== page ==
TEACHING THE ILLUSION OF LIFE: THE FIRST FIFTY YEARS OF THE SHERIDAN ANIMATION PROGRAM
Tony Tarantini (Canada)
1 – Sheridan College
Professor Tarantini considers teaching to be his raison d’être. He believes in helping students develop a vision of their creative identity and instill in them a belief that they have the potential to realize it. He has taught a wealth of animation and visual arts courses over his career and has been at Sheridan College since the year 2000. He has over 20 years of creative and management experience in the animation industry, contributing to many animation productions: Ewoks, George Shrinks, Franklin, The Magic School Bus, Little Bear, Rupert, Babar, Beetlejuice, Care Bears, and more. His areas of expertise include layout, directing, storyboarding, production design and management. He is a board member of the Society for Animation Studies and one of two convenors of the Animation Education SIG. His research focuses mainly on the relationship between animation theory, practice, and pedagogy with a particular fondness for creativity and innovation within animation production projects.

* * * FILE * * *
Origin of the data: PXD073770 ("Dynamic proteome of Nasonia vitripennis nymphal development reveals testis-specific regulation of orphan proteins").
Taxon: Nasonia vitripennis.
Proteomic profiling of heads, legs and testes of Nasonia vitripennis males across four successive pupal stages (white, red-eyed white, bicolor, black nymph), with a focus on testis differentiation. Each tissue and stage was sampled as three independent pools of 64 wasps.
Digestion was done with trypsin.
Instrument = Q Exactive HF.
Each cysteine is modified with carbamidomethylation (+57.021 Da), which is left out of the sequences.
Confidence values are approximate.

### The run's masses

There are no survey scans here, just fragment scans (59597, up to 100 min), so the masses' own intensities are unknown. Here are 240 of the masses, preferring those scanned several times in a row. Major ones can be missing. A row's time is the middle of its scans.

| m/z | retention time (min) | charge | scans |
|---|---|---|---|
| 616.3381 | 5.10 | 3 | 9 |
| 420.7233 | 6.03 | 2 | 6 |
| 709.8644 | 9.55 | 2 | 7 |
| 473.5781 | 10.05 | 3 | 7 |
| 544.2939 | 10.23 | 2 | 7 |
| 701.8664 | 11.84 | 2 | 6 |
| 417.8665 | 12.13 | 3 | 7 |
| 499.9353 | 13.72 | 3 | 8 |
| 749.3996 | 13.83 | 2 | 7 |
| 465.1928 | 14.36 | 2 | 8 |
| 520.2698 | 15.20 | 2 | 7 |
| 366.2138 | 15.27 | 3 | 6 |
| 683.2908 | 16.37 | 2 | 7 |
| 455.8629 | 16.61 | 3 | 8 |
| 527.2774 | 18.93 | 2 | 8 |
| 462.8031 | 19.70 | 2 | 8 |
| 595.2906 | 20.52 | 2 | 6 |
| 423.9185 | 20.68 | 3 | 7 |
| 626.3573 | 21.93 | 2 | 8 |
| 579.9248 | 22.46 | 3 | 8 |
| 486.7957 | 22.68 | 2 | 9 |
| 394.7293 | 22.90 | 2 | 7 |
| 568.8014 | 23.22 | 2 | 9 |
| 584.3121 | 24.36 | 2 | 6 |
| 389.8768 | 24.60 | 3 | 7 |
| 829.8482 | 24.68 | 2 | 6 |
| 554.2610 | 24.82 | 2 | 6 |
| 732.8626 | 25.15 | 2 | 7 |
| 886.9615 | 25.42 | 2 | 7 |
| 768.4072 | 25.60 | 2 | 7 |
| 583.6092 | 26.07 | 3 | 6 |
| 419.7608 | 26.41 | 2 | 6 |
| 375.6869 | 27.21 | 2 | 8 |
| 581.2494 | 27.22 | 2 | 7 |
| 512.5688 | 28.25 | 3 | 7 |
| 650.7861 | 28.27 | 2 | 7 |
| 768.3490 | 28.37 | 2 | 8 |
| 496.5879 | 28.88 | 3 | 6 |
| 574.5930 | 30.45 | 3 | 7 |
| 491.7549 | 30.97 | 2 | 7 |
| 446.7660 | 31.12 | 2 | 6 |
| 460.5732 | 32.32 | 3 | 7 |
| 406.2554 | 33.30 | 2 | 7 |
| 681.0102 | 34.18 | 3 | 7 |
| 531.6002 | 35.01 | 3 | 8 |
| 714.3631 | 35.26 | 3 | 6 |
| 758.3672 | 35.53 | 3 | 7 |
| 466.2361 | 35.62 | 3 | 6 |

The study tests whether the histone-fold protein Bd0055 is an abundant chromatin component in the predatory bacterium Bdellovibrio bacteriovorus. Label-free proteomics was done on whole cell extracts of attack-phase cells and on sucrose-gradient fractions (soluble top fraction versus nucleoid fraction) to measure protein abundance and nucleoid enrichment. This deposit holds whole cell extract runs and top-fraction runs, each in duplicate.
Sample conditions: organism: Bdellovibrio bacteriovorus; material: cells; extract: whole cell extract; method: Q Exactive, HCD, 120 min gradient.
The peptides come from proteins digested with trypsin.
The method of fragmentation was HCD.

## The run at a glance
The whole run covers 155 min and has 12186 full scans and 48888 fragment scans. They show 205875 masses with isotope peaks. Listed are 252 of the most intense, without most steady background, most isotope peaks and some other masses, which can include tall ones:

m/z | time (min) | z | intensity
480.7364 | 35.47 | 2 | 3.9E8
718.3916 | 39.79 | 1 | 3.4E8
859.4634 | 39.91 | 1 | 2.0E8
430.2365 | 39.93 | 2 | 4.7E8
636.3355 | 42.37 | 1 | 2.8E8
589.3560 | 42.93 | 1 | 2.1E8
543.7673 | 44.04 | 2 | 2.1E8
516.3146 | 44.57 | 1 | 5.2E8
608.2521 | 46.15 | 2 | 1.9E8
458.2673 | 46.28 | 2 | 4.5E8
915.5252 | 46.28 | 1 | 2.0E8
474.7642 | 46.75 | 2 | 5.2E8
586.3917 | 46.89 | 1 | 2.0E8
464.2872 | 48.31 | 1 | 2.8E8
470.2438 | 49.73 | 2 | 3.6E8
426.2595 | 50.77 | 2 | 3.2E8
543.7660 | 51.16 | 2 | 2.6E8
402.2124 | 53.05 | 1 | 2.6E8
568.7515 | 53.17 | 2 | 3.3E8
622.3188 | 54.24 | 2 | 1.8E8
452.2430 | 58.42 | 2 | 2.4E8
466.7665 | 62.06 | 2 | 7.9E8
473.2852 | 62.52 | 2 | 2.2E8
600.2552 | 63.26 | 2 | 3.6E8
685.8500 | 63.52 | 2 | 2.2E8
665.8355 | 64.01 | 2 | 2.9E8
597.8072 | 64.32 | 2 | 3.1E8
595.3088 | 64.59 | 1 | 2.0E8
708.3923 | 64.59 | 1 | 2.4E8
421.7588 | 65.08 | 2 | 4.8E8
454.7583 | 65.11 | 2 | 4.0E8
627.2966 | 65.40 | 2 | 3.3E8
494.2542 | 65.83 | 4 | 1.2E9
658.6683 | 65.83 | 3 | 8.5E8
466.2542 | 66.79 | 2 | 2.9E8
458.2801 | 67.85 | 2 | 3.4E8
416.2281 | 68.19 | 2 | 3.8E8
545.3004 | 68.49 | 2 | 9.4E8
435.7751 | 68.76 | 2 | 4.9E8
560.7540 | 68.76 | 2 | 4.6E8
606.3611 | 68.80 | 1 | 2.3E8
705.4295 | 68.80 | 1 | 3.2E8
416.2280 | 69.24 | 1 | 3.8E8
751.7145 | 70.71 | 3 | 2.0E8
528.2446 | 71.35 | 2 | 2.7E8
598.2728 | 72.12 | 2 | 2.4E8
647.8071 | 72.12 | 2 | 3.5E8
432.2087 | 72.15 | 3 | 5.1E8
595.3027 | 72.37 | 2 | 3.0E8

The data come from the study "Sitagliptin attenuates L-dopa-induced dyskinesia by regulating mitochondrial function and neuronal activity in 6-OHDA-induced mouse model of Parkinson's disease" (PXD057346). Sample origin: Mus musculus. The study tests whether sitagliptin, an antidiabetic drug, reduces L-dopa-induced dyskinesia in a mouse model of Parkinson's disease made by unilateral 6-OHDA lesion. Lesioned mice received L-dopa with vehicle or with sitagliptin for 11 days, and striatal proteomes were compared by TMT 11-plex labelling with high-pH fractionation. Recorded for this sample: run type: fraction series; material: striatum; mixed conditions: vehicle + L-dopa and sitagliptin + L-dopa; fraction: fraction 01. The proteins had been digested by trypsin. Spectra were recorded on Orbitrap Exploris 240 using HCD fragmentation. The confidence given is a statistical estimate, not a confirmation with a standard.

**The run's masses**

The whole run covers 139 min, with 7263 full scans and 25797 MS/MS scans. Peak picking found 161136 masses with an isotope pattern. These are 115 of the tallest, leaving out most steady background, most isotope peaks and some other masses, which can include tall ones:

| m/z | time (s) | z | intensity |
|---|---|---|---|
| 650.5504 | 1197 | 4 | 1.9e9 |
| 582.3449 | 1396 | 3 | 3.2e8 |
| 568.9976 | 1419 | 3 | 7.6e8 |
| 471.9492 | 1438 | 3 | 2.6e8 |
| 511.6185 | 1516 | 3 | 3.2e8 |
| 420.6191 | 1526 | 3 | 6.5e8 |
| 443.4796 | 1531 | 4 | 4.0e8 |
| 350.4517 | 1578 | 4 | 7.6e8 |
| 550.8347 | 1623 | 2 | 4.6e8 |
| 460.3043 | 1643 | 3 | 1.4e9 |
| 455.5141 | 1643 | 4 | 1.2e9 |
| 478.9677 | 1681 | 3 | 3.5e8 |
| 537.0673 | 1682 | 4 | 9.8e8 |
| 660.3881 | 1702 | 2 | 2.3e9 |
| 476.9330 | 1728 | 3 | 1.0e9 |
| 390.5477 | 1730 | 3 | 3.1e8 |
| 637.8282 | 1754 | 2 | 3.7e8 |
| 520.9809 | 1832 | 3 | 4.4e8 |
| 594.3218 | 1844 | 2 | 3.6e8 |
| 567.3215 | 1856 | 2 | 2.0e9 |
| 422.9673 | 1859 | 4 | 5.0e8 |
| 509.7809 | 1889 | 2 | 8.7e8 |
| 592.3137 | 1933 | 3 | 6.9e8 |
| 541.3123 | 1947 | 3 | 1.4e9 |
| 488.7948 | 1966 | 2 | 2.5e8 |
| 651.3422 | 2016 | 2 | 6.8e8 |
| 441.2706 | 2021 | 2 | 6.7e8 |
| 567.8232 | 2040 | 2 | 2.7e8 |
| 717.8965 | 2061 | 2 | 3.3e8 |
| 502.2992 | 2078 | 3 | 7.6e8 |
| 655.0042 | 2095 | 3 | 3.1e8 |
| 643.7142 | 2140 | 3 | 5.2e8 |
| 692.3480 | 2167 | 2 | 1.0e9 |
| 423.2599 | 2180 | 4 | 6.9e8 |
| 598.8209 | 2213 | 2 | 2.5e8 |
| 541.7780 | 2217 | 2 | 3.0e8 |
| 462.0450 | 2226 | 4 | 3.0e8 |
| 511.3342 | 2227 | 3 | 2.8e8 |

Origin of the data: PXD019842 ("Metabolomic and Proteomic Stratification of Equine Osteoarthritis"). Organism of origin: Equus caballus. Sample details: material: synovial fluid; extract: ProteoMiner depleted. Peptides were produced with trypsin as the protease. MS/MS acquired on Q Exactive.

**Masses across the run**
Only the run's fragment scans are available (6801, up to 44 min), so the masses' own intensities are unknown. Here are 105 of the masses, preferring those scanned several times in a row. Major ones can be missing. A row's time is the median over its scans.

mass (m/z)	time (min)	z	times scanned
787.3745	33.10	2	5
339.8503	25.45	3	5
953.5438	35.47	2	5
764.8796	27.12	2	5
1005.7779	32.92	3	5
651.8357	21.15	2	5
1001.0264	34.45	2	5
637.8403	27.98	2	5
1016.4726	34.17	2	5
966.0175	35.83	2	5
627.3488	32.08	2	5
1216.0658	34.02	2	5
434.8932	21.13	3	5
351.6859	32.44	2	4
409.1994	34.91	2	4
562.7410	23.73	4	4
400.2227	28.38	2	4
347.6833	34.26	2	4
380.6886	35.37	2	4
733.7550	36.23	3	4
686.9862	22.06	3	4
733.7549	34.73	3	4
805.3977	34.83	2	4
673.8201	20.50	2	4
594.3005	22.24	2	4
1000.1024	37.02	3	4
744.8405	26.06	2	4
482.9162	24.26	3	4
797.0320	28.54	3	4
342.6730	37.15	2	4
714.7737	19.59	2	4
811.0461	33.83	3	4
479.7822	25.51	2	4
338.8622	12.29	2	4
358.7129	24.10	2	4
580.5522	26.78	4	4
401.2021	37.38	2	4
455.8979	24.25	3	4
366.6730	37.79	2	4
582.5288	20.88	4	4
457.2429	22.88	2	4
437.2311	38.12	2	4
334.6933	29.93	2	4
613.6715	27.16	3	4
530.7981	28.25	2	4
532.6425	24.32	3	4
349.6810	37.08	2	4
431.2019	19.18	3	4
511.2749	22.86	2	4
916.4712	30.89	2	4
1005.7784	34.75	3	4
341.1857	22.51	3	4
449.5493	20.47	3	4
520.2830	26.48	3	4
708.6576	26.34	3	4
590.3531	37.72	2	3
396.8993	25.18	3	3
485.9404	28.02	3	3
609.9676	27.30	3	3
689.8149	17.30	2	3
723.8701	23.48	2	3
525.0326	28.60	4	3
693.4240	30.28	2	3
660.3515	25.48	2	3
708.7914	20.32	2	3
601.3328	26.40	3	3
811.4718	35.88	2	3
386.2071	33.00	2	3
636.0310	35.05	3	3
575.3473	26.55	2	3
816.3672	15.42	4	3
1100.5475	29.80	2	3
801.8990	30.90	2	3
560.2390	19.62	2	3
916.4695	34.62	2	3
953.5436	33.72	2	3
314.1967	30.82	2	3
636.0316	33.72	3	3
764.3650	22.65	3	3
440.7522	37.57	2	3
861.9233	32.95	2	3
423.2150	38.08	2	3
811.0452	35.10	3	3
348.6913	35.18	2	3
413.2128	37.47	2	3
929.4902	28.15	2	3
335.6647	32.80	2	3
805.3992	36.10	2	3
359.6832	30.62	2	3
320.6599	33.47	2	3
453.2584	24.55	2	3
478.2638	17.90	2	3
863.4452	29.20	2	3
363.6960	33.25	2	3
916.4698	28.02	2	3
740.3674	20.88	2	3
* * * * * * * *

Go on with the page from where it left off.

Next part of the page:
A case study. From its beginnings in a former high school in Ontario Canada, the Sheridan College Bachelor of Animation Program has grown to be a respected and valued place for animation studies. In 1968, one man’s vision and openness to new ideas laid the foundation for an exciting new opportunity where generations of artists would study and practice classical animation. It came to be, at the right time in the right place. This article will discuss the program within both historical and pedagogical contexts, from its traditional roots to contemporary theories, practices, and possible futures. It attempts to dig into the causes and circumstances underpinning a cultural phenomenon that supports the local industry and enriches the peripheral global animation community. Sheridan’s production based animation program attracts a tapestry of culturally diverse students from around the world and Canada’s multicultural society serves as terrific fertile ground. These students bring their distinct paradigms to a learning community committed to the collective manifestation of the illusion of life. Graduates internalize the ability to recontextualize life’s experiences through one of the most powerful transdisciplinary “forms of visual expression”. It is a story worth telling.
Tony Tarantini (Canada)